The farmers’ protests which have been taking place since last December 2020, have given rise to a lot of questions, MSP being one of the key factors. To understand better, it is important to know what exactly is MSP, what is its history, how is it implanted and how effective is this implementation.
The term MSP stands for Minimum Support Price and as the name suggests, it is a support price to the farmers. In other words, it gives some sort of insurance or guarantee to the farmers, and there is market intervention by the Government of India. The government tries to make sure that the farmers get a fair price for their crop and nothing below that. Therefore, the Minimum support price acts as a subsidy as well. The definition of MSP is the guaranteed price for the produce from the government, against excessive fall in market prices. The MSP is fixed on the recommendations of the Commission for Agricultural Costs and Prices (CACP).
As of the present time, the centre has fixed MSP’s for twenty three farm commodities –
- Seven cereals, that are paddy, wheat, maize, bajra, jowar, ragi and barley.
- Seven oil seeds are groundnut, soya bean, sunflower, rapeseed-mustard, safflower, sesame and niger seed.
- Five pulses that are, chana, arhar/tur, urad, moong and masur.
- Three commercial crops that are cotton, raw jute and copra.
HISTORY OF THE MINIMUM SUPPORT PRICE (MSP)
The history of the MSP dates back to the 1960’s, when there was severe shortage of food in India. There were a series of reforms which were undertaken to boost agricultural production and to modernise the farming practices. These included the land reforms, structural changes in the agricultural administrative arrangements, agricultural extension schemes and the initiation of price support policies including the introduction of the Minimum Support Price for the manor agricultural produces.
As recommended by the Commission on Agricultural Costs and Prices (CACP) the Minimum Support Price (MSP) is determined based on the following factors, the cost of production, overall demand and supply, the domestic and international prices, the inter-crop price parity and the terms of trade between agriculture and non-agricultural sector.
Apart from the Minimum Support Price, there is a procurement price which is the price at which the government buys from the farmer. This price is mostly announced after the harvest and is higher than the MSP. The government also builds up stock of agricultural commodities and releases these stocks when the prices are rising. This is done so as to help in the times of emergencies like droughts, crop failures, floods and crop damages. The public distribution system is used to supply buffer stock to the weaker sections through fair price shops. The Food Corporation of India is the sole repository of the food grains reserved for the public distribution.
Another less known price mechanism is the issue price, which is the price at which the government supplies produce to the fair price shops and the ration depots. The major difference between the the MSP and the Issue price is that the former acts as a subsidy.
The objectives of for the fixation of the Minimum Support Price are many fold
- To support the farmers from distress sales.
- For creating a floor price for the same crop produce and to make sure every farmer gets a fair price.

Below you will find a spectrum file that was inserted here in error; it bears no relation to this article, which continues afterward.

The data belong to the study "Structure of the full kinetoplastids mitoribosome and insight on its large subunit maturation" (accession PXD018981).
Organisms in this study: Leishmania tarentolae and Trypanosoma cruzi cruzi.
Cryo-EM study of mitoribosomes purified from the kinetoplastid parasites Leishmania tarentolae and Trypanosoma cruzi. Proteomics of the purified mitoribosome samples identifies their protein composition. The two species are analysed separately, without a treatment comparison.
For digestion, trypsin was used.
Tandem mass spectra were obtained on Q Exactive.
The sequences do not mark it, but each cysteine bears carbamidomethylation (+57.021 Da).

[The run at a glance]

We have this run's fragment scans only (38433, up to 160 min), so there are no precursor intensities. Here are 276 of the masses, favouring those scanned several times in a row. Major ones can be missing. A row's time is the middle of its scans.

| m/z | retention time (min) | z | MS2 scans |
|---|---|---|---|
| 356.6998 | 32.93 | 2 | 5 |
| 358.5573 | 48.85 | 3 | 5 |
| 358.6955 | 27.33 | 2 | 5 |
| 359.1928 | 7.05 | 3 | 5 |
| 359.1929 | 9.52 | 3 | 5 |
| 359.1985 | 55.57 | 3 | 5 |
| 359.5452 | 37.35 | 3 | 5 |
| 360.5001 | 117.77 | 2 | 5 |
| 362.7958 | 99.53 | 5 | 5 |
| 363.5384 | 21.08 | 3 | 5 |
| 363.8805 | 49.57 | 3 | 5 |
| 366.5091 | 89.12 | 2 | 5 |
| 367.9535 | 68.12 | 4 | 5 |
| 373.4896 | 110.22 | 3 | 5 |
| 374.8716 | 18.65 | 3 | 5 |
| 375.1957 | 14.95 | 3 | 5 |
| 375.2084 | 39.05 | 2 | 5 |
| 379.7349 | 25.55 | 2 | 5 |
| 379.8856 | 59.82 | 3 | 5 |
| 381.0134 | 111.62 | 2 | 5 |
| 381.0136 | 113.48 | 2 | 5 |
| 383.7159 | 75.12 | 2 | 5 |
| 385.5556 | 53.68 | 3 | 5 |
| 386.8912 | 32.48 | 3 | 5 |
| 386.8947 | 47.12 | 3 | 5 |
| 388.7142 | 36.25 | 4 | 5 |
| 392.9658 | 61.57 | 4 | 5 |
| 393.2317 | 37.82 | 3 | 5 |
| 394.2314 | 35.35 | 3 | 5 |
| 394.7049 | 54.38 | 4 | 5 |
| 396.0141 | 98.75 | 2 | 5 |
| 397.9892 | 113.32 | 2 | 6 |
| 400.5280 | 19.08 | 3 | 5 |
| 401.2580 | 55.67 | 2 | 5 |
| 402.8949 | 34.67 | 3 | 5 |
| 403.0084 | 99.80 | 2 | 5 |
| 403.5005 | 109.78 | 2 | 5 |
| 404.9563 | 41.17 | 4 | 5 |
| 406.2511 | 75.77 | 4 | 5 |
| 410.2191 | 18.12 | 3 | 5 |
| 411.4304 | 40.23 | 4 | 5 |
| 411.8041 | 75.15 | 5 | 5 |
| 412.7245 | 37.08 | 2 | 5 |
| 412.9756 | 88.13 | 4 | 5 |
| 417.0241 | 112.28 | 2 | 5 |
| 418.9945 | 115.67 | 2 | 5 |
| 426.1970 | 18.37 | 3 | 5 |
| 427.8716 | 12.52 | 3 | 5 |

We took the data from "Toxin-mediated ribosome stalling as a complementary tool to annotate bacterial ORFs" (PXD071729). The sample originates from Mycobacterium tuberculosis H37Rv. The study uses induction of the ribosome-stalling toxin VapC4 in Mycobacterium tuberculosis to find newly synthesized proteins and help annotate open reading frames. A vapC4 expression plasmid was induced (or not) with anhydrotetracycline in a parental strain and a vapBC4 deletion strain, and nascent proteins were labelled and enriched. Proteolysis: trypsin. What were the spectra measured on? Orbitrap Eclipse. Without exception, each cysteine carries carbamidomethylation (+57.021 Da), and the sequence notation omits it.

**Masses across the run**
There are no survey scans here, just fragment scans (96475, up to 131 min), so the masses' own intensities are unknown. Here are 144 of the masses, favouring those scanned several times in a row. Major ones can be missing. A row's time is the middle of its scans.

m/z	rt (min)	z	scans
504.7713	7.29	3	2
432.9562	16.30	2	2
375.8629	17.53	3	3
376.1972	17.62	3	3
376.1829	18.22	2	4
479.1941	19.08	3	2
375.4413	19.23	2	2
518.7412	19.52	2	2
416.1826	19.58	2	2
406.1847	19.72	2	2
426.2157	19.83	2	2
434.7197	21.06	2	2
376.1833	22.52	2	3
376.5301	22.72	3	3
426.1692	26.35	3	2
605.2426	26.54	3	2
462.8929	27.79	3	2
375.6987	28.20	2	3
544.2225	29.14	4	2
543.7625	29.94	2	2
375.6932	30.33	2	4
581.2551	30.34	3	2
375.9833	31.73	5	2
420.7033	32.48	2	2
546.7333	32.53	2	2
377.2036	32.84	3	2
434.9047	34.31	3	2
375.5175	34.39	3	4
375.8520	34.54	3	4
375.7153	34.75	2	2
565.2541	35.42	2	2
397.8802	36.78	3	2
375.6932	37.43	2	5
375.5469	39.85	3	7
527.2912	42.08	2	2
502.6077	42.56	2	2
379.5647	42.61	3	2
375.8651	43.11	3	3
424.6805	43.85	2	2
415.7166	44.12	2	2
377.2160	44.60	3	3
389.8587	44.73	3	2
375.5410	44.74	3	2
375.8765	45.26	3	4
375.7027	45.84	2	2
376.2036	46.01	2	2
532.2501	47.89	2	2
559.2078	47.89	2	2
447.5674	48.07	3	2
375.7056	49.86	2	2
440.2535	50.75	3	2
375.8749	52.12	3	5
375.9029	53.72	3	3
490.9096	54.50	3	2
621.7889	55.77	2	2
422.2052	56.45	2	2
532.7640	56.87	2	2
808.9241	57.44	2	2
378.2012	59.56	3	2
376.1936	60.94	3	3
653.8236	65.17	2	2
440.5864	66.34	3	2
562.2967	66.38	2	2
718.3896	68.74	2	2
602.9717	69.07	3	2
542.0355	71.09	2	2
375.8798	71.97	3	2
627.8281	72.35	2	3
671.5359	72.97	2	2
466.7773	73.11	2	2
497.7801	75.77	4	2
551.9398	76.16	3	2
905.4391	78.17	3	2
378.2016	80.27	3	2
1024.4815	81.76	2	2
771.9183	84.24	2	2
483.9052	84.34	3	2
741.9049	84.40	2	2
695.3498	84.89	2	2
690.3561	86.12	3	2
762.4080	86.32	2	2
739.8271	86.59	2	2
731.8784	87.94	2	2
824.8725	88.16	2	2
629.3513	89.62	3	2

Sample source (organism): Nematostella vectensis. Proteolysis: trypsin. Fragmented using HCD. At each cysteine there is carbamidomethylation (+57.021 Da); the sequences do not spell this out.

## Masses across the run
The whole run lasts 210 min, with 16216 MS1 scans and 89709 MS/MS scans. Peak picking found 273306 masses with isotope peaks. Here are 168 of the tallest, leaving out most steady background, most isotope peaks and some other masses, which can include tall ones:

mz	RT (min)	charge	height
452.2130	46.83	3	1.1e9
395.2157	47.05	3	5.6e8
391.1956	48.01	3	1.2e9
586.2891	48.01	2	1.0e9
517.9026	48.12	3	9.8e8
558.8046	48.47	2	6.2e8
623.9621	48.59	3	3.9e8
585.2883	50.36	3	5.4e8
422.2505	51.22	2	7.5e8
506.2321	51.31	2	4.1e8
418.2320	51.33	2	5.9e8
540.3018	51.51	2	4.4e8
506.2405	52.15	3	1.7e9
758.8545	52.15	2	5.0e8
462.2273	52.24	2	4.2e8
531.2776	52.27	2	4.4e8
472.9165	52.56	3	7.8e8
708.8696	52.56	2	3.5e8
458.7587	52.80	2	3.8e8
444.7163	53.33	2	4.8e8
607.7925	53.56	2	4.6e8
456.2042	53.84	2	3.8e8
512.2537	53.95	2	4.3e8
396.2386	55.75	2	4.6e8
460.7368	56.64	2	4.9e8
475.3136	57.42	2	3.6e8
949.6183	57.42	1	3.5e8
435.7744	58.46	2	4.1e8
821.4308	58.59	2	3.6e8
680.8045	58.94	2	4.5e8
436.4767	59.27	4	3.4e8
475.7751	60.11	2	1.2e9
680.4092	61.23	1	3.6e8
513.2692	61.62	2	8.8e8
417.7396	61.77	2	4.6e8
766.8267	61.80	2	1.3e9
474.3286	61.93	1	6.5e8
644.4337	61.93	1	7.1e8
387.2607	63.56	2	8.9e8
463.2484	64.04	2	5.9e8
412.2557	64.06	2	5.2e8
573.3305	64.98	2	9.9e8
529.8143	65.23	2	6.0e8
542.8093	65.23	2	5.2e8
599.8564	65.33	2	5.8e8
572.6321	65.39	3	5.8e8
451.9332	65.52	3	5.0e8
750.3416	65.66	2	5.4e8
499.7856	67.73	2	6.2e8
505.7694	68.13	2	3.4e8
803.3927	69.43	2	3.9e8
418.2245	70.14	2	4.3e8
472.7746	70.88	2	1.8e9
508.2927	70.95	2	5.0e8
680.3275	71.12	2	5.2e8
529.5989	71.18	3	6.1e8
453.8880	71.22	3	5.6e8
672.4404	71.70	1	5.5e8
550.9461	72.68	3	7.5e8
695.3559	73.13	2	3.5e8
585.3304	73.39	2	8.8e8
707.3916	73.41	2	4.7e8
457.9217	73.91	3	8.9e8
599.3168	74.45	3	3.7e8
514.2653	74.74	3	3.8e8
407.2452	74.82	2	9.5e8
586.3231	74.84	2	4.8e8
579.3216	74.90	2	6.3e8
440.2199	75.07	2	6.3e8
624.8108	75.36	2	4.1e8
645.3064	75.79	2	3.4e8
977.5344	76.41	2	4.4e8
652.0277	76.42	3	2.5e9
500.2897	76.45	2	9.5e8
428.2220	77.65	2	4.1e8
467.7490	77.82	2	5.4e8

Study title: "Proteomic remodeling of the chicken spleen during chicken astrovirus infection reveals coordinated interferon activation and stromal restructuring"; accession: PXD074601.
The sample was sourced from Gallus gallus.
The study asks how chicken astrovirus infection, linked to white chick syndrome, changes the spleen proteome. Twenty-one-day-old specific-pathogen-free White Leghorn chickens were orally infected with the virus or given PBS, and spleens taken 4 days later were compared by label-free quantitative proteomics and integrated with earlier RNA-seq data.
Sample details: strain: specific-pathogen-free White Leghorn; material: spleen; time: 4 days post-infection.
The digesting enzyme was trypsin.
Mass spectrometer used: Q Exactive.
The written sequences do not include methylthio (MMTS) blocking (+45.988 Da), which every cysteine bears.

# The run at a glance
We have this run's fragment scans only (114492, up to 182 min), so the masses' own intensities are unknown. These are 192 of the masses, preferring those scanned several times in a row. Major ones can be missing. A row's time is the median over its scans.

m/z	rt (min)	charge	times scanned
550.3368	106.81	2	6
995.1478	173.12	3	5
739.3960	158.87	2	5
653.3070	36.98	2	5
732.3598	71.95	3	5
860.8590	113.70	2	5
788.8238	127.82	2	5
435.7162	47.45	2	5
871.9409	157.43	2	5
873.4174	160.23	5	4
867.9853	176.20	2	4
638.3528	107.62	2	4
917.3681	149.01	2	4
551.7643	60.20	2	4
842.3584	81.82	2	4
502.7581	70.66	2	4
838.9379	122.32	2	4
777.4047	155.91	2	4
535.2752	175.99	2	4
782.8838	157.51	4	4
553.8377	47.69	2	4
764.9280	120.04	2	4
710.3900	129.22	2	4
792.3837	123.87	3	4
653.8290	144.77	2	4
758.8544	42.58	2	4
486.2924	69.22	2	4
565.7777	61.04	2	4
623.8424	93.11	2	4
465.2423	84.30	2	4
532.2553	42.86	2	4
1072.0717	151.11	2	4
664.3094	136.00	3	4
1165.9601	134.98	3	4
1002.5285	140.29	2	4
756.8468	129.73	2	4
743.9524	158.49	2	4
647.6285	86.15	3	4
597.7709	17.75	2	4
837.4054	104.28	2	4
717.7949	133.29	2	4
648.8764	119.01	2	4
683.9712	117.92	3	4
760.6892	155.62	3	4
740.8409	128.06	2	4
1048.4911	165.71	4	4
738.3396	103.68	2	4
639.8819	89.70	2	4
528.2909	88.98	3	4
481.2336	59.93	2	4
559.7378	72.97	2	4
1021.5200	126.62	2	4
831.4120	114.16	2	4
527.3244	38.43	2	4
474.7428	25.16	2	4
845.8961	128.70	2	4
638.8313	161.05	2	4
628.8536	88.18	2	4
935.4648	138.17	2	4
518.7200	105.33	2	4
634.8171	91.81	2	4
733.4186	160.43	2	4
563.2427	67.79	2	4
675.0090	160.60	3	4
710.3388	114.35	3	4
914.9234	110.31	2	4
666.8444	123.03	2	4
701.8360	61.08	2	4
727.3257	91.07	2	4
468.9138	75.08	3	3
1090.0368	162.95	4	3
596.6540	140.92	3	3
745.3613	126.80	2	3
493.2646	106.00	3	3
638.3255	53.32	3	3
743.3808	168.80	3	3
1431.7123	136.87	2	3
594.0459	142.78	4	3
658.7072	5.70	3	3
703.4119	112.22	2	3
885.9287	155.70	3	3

- To procure food grains for public distribution.
- Lastly, for giving an indirect incentive and motivating the farmers to grow the crops.
In a recent report, it has been pointed out that only about 6% of the Indian farmers benefit from the Minimum Support Price(MSP). The high level committee on Restructuring of Food Corporation of India (FCI), headed by Shanta Kumar. It’s report was submitted in January 2015, had noted that only 5.21 million of the country’s total estimated 90.20 million agricultural households in 2012-2013 had sold paddy and wheat to any government procurement agency. This report was based on the analysis of the National Sample Survey Office’s (NSSO). This panel in its report looked only at paddy and wheat procurement by FCI.
The Food Ministry’s data shows that 11.06 million paddy and 4.06 million wheat farmers benefited from MSP procurement in 2019-2020. Even after eliminating double – counting, as the farmers of Punjab and Haryana cultivate both the crops, the data would add up to 13-13.5 million, which crosses the figures suggested by the panel headed by Shanta Kumar.
The farmers are indeed benefited from the MSP, as the executing MSP or the assured price system covered more than 25 million farmers across all crops, including the pulses and oil seeds. Depending on this denominator, the 2015-16 Agriculture Census put the total number of operational holdings at 146.45 million.
The MSP’s also pose certain challenges, which are mainly that these MSP’s have an unequal access, there are major procurement problems and the variation in the cropping patterns. There is also a certain problem with the degradation of the natural agricultural components and the issue of surplus storage also creeps in. The possible solutions for the same could be some improvement and structural changes in the agricultural infrastructure. The suggestion of the National Commission of farmers can also fix the MSP at cost of production.
Minimum Support Price – MSP – HISTORY – CACP – objectives – food grains for public distribution – Restructuring of Food Corporation of India (FCI), headed by Shanta Kumar – National Commission of farmers can also fix the MSP at cost of production – buffer stock Minimum Support Price – MSP – HISTORY – CACP – objectives – food grains for public distribution – Restructuring of Food Corporation of India (FCI), headed by Shanta Kumar – National Commission of farmers can also fix the MSP at cost of production – buffer stock